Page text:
Thursday, November 12, 2009
View From the Phlipside - Sesame Street and Rolling Stone
These are the scripts from my weekly media commentary program on WRFA-LP Jamestown
My name is Jay Phillippi and I've spent my life in and around the media. TV, Radio, the movies and more. I love 'em and I hate em' and I always have an opinion. Call this the view from the Phlipside
If you believe that there is a higher power in control of the cosmos sometimes you have to wonder at their sense of humor. For example this week was chosen as the birth date for two media icons that in many ways couldn't be much different yet in some ways are quite similar. It was 42 years ago on Monday that Jann Wenner founded the first mainstream entry in counter culture journalism - "Rolling Stone" magazine. And it was 40 years ago on Tuesday that Sesame Street started counting and spelling its way through our collective consciousnesses.
Sesame Street is so mainstream these days it's easy to forget how revolutionary it was at the time. We accept that children's TV should be smart, well written and with top of the line production values. That was something totally new forty years ago. We accept that the characters of children's programming should be media stars in their own right (just like Howdy Doody and Capt Kangaroo) but that they should be ready and able to take on serious subjects in ways that even our youngest children can understand and not be frightened by. The death of a long time actor on the show was a landmark in children's TV when the show took on the subject of his loss head on. And Sesame Street has a world wide acceptance and syndication that would make virtually any other show in the history of TV blush at their shortcomings. The best part for me is that the producers of Sesame Street are smart enough to hold on to the important parts while letting the local version adapt to the local cultural norms.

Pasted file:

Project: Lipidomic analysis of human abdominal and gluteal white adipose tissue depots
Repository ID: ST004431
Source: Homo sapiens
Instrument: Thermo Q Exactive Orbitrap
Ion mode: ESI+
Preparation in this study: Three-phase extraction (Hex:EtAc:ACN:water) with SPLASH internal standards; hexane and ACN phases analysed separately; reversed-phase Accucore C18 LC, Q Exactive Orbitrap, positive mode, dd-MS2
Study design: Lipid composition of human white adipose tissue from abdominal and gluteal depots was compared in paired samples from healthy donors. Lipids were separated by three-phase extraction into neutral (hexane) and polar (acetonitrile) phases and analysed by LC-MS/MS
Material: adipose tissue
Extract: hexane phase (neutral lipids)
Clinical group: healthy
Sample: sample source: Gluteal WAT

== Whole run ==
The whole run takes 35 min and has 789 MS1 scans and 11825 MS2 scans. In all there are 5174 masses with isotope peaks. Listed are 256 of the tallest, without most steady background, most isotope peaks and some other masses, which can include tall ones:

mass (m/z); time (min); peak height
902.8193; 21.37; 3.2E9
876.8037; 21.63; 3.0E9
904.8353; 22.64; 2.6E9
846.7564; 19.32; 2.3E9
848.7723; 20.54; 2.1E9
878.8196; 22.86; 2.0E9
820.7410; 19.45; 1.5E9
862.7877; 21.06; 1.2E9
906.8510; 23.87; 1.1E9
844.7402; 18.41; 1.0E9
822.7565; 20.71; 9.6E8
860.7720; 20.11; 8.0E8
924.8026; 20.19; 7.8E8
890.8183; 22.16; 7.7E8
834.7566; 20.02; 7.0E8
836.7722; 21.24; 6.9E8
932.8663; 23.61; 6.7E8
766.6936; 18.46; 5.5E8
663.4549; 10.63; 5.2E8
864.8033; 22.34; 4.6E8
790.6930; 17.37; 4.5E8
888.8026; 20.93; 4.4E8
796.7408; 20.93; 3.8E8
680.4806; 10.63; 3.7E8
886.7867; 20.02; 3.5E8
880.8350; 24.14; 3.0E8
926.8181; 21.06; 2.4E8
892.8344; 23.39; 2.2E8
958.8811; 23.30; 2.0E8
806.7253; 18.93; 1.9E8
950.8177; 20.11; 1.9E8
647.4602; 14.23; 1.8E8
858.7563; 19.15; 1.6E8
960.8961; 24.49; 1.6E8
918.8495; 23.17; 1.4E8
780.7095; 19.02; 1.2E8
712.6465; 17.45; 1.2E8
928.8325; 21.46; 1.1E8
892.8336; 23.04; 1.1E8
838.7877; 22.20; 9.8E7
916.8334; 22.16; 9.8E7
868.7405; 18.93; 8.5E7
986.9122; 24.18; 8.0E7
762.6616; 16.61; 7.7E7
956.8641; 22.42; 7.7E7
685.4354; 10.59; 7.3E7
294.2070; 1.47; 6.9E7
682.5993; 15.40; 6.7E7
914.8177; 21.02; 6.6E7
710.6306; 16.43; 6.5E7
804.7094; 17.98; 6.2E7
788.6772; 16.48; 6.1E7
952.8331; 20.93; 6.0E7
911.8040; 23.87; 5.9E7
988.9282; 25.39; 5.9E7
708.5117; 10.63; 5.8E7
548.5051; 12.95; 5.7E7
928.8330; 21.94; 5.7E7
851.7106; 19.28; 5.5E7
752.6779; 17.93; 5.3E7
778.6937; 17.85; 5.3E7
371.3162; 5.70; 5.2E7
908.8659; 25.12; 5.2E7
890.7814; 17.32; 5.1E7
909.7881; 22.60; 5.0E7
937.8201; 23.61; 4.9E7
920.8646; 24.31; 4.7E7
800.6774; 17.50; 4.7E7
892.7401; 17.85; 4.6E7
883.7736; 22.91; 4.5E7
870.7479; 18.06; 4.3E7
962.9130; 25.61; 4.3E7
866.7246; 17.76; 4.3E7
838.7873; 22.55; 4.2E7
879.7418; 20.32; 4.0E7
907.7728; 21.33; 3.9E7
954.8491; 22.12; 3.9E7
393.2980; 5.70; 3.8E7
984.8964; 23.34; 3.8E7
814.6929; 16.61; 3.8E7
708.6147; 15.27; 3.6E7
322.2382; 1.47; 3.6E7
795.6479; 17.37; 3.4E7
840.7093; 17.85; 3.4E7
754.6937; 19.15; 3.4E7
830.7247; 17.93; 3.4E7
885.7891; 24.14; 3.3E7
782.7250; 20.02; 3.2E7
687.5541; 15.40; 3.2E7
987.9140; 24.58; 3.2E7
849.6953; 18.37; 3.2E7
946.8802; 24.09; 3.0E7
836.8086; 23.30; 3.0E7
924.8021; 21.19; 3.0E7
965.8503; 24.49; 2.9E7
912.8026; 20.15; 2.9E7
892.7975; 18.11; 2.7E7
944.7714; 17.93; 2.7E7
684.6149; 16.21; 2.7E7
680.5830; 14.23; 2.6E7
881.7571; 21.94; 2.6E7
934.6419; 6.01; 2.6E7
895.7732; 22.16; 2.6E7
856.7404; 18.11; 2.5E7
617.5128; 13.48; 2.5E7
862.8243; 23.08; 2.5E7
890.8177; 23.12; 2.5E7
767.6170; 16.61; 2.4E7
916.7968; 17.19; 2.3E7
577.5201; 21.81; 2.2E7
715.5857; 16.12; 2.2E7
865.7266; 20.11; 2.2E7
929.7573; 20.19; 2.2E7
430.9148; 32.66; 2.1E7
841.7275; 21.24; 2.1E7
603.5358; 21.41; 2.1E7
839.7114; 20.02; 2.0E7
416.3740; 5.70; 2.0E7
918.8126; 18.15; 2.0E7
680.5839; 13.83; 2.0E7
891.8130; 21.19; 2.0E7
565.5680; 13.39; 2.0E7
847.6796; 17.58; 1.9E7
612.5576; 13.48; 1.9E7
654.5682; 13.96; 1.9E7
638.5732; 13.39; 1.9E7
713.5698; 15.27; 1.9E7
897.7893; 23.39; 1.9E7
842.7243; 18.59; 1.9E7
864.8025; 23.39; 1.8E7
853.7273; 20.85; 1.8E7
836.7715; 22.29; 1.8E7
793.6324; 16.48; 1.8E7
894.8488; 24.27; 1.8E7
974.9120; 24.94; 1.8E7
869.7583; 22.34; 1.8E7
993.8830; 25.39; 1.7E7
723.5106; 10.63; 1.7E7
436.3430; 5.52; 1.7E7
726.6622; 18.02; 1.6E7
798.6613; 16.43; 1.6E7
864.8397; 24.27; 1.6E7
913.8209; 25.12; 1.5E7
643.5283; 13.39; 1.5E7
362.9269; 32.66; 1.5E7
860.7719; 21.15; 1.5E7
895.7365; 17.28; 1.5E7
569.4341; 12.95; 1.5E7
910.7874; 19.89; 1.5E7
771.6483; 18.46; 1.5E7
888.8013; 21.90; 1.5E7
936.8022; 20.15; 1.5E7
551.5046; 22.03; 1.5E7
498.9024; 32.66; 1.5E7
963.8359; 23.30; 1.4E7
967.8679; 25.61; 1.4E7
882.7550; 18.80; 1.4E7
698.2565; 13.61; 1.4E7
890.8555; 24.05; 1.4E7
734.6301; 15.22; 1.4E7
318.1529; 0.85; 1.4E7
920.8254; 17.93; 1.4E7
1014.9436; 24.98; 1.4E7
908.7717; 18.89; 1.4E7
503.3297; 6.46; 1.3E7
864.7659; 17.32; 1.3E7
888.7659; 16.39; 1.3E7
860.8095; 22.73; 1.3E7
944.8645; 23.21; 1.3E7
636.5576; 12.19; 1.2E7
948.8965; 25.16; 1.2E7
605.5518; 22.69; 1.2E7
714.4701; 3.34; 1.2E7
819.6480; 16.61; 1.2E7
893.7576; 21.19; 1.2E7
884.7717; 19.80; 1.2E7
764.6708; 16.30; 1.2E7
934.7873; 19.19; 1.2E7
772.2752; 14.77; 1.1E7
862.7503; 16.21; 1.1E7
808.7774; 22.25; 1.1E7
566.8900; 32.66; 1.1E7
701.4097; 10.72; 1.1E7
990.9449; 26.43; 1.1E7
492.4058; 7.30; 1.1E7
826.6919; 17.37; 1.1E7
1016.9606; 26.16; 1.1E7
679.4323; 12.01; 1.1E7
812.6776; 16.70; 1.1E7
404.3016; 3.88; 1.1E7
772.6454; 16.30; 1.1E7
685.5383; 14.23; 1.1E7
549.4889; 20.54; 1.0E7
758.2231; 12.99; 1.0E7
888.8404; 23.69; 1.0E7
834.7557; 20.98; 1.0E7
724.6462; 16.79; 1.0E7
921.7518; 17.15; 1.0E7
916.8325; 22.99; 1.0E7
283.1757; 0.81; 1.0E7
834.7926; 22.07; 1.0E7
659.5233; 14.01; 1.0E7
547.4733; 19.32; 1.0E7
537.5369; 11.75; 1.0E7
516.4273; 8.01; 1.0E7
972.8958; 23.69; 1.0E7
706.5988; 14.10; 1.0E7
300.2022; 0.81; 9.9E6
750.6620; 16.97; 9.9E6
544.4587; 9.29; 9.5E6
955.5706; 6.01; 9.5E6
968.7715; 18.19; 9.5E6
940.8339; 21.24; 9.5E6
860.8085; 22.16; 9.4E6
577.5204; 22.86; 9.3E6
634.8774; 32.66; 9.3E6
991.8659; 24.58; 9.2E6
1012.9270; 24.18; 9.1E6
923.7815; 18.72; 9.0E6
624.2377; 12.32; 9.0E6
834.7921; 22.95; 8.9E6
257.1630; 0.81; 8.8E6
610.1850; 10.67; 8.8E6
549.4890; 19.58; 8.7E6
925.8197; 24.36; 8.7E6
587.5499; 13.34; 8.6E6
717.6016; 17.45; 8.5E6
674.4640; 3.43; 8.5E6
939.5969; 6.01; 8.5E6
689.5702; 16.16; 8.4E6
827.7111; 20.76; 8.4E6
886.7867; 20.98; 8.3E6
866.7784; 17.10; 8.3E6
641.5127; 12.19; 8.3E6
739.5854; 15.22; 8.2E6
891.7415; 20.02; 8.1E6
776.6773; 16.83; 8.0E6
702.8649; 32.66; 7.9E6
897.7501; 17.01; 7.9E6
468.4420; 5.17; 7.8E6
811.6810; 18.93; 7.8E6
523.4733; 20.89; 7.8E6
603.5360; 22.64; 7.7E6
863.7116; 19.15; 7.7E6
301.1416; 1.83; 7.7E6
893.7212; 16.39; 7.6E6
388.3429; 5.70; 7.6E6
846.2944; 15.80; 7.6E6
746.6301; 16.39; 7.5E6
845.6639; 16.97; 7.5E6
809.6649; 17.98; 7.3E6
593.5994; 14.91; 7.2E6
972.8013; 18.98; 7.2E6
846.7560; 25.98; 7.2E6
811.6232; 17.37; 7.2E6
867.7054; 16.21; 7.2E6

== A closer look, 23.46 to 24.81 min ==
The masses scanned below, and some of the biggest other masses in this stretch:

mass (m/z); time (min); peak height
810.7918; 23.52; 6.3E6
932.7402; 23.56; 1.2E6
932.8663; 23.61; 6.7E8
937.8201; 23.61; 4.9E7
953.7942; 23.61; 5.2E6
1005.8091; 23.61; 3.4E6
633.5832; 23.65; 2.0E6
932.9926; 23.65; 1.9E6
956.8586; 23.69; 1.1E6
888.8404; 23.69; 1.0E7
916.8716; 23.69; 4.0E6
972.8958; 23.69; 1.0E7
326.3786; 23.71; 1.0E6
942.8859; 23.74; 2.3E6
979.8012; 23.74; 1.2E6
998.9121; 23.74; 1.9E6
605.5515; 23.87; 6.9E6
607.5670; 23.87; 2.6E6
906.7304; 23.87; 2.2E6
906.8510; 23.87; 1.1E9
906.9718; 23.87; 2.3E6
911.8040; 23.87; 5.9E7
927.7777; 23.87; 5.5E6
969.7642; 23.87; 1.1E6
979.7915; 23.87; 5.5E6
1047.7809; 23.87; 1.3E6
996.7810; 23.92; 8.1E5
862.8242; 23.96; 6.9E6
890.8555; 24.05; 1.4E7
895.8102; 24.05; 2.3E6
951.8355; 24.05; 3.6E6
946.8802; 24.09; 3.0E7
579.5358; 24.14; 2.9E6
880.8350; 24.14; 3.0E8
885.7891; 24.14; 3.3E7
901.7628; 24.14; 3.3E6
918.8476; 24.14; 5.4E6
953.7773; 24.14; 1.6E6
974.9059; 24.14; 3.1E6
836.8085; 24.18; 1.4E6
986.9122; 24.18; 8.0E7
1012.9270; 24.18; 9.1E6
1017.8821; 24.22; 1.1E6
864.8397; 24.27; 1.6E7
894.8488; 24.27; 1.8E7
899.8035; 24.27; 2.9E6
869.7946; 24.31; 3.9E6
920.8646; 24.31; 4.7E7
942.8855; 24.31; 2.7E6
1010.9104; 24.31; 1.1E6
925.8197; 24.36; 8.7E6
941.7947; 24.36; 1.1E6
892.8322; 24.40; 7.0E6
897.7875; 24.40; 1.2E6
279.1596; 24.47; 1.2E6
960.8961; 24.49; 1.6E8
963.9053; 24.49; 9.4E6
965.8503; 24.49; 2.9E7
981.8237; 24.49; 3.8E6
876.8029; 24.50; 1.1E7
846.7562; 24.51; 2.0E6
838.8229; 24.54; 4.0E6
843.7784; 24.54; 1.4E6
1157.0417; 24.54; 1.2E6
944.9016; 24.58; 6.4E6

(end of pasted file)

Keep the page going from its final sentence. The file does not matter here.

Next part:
For Rolling Stone the start was not so auspicious. Wenner raised money by soliciting people on a mailing list he'd stolen from a local radio station. 34,000 of his first 40,000 issues were returned unsold even with John Lennon on the cover. Wenner adopted one very important aspect of the mainstream media for his counter culture effort, he got good writers. In fact he landed some of the most brilliant writers of his generation. Writers like Hunter S. Thompson who were going to find it hard to get started anywhere else. Maybe that's why the good doctor showed up to ask for a job with a case of beer under his arm. You may not agree with the politics (or even the music reviews) but Rolling Stone was well written and always worth reading.
Times have changed for both these media icons. Rolling Stone has changed the look and size of their print version and like everyone else is moving heavily into digital. Sesame Street keeps plugging away and has to take a certain guilty parenthood for things like the Broadway hit Avenue Q which certainly never would have had a chance if we weren't all so familiar with Oscar the Grouch and Bert and Ernie.
Call that the view from the Phlipside